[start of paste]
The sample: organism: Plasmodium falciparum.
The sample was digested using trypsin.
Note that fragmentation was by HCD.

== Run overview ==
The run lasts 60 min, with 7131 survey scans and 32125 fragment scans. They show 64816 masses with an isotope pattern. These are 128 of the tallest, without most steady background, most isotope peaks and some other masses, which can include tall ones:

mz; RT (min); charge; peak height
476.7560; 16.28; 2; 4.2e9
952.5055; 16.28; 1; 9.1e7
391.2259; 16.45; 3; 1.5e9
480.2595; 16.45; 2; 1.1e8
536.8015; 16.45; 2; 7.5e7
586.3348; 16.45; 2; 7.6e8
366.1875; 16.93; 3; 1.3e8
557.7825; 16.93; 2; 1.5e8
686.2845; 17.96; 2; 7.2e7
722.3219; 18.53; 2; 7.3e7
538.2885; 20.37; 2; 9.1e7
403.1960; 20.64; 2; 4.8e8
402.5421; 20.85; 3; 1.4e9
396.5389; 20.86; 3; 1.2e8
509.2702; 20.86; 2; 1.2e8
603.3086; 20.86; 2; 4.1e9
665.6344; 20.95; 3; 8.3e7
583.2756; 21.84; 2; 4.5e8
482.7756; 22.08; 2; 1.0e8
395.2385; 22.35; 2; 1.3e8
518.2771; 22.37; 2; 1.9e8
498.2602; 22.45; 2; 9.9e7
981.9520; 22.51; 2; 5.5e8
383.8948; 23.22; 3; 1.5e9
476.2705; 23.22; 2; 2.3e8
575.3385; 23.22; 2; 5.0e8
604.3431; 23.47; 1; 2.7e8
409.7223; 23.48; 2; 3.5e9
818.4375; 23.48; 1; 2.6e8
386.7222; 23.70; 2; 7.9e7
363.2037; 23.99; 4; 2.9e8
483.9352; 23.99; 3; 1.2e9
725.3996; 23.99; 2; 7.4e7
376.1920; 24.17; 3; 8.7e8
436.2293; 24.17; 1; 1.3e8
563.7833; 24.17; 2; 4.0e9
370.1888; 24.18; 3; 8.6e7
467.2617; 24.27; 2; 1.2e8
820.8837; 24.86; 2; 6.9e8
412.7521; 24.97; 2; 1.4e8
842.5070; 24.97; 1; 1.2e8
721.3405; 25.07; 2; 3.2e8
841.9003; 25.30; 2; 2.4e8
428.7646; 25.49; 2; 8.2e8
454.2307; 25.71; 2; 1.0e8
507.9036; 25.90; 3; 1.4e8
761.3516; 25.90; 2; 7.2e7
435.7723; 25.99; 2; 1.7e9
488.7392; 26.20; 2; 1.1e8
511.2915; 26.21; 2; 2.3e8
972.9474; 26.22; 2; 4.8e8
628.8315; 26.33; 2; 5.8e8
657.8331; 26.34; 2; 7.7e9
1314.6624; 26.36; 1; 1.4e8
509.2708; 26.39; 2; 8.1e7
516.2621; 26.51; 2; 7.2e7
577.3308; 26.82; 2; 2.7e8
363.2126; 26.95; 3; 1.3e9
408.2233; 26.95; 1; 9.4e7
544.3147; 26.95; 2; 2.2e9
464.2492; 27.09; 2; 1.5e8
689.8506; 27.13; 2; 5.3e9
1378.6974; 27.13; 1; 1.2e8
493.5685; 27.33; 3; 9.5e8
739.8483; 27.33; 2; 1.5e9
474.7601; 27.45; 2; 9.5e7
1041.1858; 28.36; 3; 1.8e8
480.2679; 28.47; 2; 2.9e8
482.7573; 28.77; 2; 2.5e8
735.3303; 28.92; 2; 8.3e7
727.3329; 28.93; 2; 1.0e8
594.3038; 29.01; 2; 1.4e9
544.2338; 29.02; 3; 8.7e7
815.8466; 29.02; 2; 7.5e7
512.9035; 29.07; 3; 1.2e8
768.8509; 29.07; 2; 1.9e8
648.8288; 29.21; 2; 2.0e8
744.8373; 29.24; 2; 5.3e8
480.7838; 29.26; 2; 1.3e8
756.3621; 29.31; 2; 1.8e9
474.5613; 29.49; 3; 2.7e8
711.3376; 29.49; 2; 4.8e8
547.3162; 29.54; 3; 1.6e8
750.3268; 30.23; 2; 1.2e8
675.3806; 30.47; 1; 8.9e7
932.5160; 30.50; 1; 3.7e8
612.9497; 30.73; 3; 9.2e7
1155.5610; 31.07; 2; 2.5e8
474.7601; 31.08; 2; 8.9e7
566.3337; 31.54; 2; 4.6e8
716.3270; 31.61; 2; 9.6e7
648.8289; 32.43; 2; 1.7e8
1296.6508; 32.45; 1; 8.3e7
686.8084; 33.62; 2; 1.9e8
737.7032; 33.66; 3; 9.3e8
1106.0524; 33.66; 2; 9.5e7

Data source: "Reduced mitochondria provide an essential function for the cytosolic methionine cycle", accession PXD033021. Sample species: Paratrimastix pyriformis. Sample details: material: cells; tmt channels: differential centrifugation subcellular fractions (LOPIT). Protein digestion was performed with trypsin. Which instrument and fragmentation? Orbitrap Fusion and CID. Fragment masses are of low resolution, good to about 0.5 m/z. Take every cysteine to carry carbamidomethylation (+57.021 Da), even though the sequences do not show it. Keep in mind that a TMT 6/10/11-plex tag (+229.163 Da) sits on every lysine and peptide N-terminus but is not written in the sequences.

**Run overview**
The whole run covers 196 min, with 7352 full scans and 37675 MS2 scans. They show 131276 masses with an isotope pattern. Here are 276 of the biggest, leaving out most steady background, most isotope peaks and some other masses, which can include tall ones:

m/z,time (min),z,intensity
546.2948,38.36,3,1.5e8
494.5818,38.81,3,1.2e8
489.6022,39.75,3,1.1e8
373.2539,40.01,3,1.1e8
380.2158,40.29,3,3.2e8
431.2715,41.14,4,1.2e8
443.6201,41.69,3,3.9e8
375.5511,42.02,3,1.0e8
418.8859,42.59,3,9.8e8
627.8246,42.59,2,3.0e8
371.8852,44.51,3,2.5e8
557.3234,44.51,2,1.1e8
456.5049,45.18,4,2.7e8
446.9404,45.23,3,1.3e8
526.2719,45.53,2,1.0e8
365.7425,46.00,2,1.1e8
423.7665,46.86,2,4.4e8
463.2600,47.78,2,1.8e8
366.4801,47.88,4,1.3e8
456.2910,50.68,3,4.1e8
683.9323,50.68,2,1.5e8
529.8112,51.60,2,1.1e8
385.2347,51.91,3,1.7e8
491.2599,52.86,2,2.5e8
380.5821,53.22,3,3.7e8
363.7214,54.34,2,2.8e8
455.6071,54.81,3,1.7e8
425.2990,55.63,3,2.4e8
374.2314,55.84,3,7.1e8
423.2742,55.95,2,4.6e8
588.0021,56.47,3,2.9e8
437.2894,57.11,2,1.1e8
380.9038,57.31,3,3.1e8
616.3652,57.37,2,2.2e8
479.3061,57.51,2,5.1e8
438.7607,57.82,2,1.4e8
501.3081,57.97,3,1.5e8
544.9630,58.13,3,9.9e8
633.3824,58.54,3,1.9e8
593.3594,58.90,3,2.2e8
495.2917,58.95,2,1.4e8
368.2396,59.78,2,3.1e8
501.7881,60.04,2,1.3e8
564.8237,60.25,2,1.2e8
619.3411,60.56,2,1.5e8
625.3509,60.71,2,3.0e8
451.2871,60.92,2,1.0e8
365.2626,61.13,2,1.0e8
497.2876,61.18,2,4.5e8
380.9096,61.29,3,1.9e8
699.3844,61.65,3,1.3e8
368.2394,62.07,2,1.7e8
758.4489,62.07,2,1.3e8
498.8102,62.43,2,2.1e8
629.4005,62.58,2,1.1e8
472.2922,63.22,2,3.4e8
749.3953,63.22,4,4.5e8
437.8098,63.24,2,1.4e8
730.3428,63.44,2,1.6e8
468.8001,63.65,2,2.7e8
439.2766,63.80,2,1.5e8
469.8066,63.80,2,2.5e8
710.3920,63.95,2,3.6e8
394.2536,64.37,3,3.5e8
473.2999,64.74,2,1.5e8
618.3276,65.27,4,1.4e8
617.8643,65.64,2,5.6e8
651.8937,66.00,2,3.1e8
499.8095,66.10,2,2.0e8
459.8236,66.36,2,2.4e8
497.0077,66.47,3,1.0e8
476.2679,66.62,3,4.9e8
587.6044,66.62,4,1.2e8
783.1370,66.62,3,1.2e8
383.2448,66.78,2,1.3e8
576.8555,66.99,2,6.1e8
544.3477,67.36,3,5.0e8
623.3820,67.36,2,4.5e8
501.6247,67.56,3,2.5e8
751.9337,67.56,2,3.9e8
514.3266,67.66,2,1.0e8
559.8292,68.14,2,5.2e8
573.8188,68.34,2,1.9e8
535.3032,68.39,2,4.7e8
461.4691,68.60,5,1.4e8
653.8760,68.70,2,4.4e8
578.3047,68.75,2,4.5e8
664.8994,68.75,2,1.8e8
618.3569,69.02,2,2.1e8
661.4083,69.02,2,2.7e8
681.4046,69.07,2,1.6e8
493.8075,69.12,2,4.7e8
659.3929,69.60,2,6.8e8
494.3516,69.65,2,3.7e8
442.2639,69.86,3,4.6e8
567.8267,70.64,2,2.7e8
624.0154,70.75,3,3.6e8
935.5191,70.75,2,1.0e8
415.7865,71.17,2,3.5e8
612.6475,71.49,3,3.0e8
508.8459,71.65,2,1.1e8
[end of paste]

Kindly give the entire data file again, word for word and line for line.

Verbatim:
The sample: organism: Plasmodium falciparum.
The sample was digested using trypsin.
Note that fragmentation was by HCD.

== Run overview ==
The run lasts 60 min, with 7131 survey scans and 32125 fragment scans. They show 64816 masses with an isotope pattern. These are 128 of the tallest, without most steady background, most isotope peaks and some other masses, which can include tall ones:

mz; RT (min); charge; peak height
476.7560; 16.28; 2; 4.2e9
952.5055; 16.28; 1; 9.1e7
391.2259; 16.45; 3; 1.5e9
480.2595; 16.45; 2; 1.1e8
536.8015; 16.45; 2; 7.5e7
586.3348; 16.45; 2; 7.6e8
366.1875; 16.93; 3; 1.3e8
557.7825; 16.93; 2; 1.5e8
686.2845; 17.96; 2; 7.2e7
722.3219; 18.53; 2; 7.3e7
538.2885; 20.37; 2; 9.1e7
403.1960; 20.64; 2; 4.8e8
402.5421; 20.85; 3; 1.4e9
396.5389; 20.86; 3; 1.2e8
509.2702; 20.86; 2; 1.2e8
603.3086; 20.86; 2; 4.1e9
665.6344; 20.95; 3; 8.3e7
583.2756; 21.84; 2; 4.5e8
482.7756; 22.08; 2; 1.0e8
395.2385; 22.35; 2; 1.3e8
518.2771; 22.37; 2; 1.9e8
498.2602; 22.45; 2; 9.9e7
981.9520; 22.51; 2; 5.5e8
383.8948; 23.22; 3; 1.5e9
476.2705; 23.22; 2; 2.3e8
575.3385; 23.22; 2; 5.0e8
604.3431; 23.47; 1; 2.7e8
409.7223; 23.48; 2; 3.5e9
818.4375; 23.48; 1; 2.6e8
386.7222; 23.70; 2; 7.9e7
363.2037; 23.99; 4; 2.9e8
483.9352; 23.99; 3; 1.2e9
725.3996; 23.99; 2; 7.4e7
376.1920; 24.17; 3; 8.7e8
436.2293; 24.17; 1; 1.3e8
563.7833; 24.17; 2; 4.0e9
370.1888; 24.18; 3; 8.6e7
467.2617; 24.27; 2; 1.2e8
820.8837; 24.86; 2; 6.9e8
412.7521; 24.97; 2; 1.4e8
842.5070; 24.97; 1; 1.2e8
721.3405; 25.07; 2; 3.2e8
841.9003; 25.30; 2; 2.4e8
428.7646; 25.49; 2; 8.2e8
454.2307; 25.71; 2; 1.0e8
507.9036; 25.90; 3; 1.4e8
761.3516; 25.90; 2; 7.2e7
435.7723; 25.99; 2; 1.7e9
488.7392; 26.20; 2; 1.1e8
511.2915; 26.21; 2; 2.3e8
972.9474; 26.22; 2; 4.8e8
628.8315; 26.33; 2; 5.8e8
657.8331; 26.34; 2; 7.7e9
1314.6624; 26.36; 1; 1.4e8
509.2708; 26.39; 2; 8.1e7
516.2621; 26.51; 2; 7.2e7
577.3308; 26.82; 2; 2.7e8
363.2126; 26.95; 3; 1.3e9
408.2233; 26.95; 1; 9.4e7
544.3147; 26.95; 2; 2.2e9
464.2492; 27.09; 2; 1.5e8
689.8506; 27.13; 2; 5.3e9
1378.6974; 27.13; 1; 1.2e8
493.5685; 27.33; 3; 9.5e8
739.8483; 27.33; 2; 1.5e9
474.7601; 27.45; 2; 9.5e7
1041.1858; 28.36; 3; 1.8e8
480.2679; 28.47; 2; 2.9e8
482.7573; 28.77; 2; 2.5e8
735.3303; 28.92; 2; 8.3e7
727.3329; 28.93; 2; 1.0e8
594.3038; 29.01; 2; 1.4e9
544.2338; 29.02; 3; 8.7e7
815.8466; 29.02; 2; 7.5e7
512.9035; 29.07; 3; 1.2e8
768.8509; 29.07; 2; 1.9e8
648.8288; 29.21; 2; 2.0e8
744.8373; 29.24; 2; 5.3e8
480.7838; 29.26; 2; 1.3e8
756.3621; 29.31; 2; 1.8e9
474.5613; 29.49; 3; 2.7e8
711.3376; 29.49; 2; 4.8e8
547.3162; 29.54; 3; 1.6e8
750.3268; 30.23; 2; 1.2e8
675.3806; 30.47; 1; 8.9e7
932.5160; 30.50; 1; 3.7e8
612.9497; 30.73; 3; 9.2e7
1155.5610; 31.07; 2; 2.5e8
474.7601; 31.08; 2; 8.9e7
566.3337; 31.54; 2; 4.6e8
716.3270; 31.61; 2; 9.6e7
648.8289; 32.43; 2; 1.7e8
1296.6508; 32.45; 1; 8.3e7
686.8084; 33.62; 2; 1.9e8
737.7032; 33.66; 3; 9.3e8
1106.0524; 33.66; 2; 9.5e7

Data source: "Reduced mitochondria provide an essential function for the cytosolic methionine cycle", accession PXD033021. Sample species: Paratrimastix pyriformis. Sample details: material: cells; tmt channels: differential centrifugation subcellular fractions (LOPIT). Protein digestion was performed with trypsin. Which instrument and fragmentation? Orbitrap Fusion and CID. Fragment masses are of low resolution, good to about 0.5 m/z. Take every cysteine to carry carbamidomethylation (+57.021 Da), even though the sequences do not show it. Keep in mind that a TMT 6/10/11-plex tag (+229.163 Da) sits on every lysine and peptide N-terminus but is not written in the sequences.

**Run overview**
The whole run covers 196 min, with 7352 full scans and 37675 MS2 scans. They show 131276 masses with an isotope pattern. Here are 276 of the biggest, leaving out most steady background, most isotope peaks and some other masses, which can include tall ones:

m/z,time (min),z,intensity
546.2948,38.36,3,1.5e8
494.5818,38.81,3,1.2e8
489.6022,39.75,3,1.1e8
373.2539,40.01,3,1.1e8
380.2158,40.29,3,3.2e8
431.2715,41.14,4,1.2e8
443.6201,41.69,3,3.9e8
375.5511,42.02,3,1.0e8
418.8859,42.59,3,9.8e8
627.8246,42.59,2,3.0e8
371.8852,44.51,3,2.5e8
557.3234,44.51,2,1.1e8
456.5049,45.18,4,2.7e8
446.9404,45.23,3,1.3e8
526.2719,45.53,2,1.0e8
365.7425,46.00,2,1.1e8
423.7665,46.86,2,4.4e8
463.2600,47.78,2,1.8e8
366.4801,47.88,4,1.3e8
456.2910,50.68,3,4.1e8
683.9323,50.68,2,1.5e8
529.8112,51.60,2,1.1e8
385.2347,51.91,3,1.7e8
491.2599,52.86,2,2.5e8
380.5821,53.22,3,3.7e8
363.7214,54.34,2,2.8e8
455.6071,54.81,3,1.7e8
425.2990,55.63,3,2.4e8
374.2314,55.84,3,7.1e8
423.2742,55.95,2,4.6e8
588.0021,56.47,3,2.9e8
437.2894,57.11,2,1.1e8
380.9038,57.31,3,3.1e8
616.3652,57.37,2,2.2e8
479.3061,57.51,2,5.1e8
438.7607,57.82,2,1.4e8
501.3081,57.97,3,1.5e8
544.9630,58.13,3,9.9e8
633.3824,58.54,3,1.9e8
593.3594,58.90,3,2.2e8
495.2917,58.95,2,1.4e8
368.2396,59.78,2,3.1e8
501.7881,60.04,2,1.3e8
564.8237,60.25,2,1.2e8
619.3411,60.56,2,1.5e8
625.3509,60.71,2,3.0e8
451.2871,60.92,2,1.0e8
365.2626,61.13,2,1.0e8
497.2876,61.18,2,4.5e8
380.9096,61.29,3,1.9e8
699.3844,61.65,3,1.3e8
368.2394,62.07,2,1.7e8
758.4489,62.07,2,1.3e8
498.8102,62.43,2,2.1e8
629.4005,62.58,2,1.1e8
472.2922,63.22,2,3.4e8
749.3953,63.22,4,4.5e8
437.8098,63.24,2,1.4e8
730.3428,63.44,2,1.6e8
468.8001,63.65,2,2.7e8
439.2766,63.80,2,1.5e8
469.8066,63.80,2,2.5e8
710.3920,63.95,2,3.6e8
394.2536,64.37,3,3.5e8
473.2999,64.74,2,1.5e8
618.3276,65.27,4,1.4e8
617.8643,65.64,2,5.6e8
651.8937,66.00,2,3.1e8
499.8095,66.10,2,2.0e8
459.8236,66.36,2,2.4e8
497.0077,66.47,3,1.0e8
476.2679,66.62,3,4.9e8
587.6044,66.62,4,1.2e8
783.1370,66.62,3,1.2e8
383.2448,66.78,2,1.3e8
576.8555,66.99,2,6.1e8
544.3477,67.36,3,5.0e8
623.3820,67.36,2,4.5e8
501.6247,67.56,3,2.5e8
751.9337,67.56,2,3.9e8
514.3266,67.66,2,1.0e8
559.8292,68.14,2,5.2e8
573.8188,68.34,2,1.9e8
535.3032,68.39,2,4.7e8
461.4691,68.60,5,1.4e8
653.8760,68.70,2,4.4e8
578.3047,68.75,2,4.5e8
664.8994,68.75,2,1.8e8
618.3569,69.02,2,2.1e8
661.4083,69.02,2,2.7e8
681.4046,69.07,2,1.6e8
493.8075,69.12,2,4.7e8
659.3929,69.60,2,6.8e8
494.3516,69.65,2,3.7e8
442.2639,69.86,3,4.6e8
567.8267,70.64,2,2.7e8
624.0154,70.75,3,3.6e8
935.5191,70.75,2,1.0e8
415.7865,71.17,2,3.5e8
612.6475,71.49,3,3.0e8
508.8459,71.65,2,1.1e8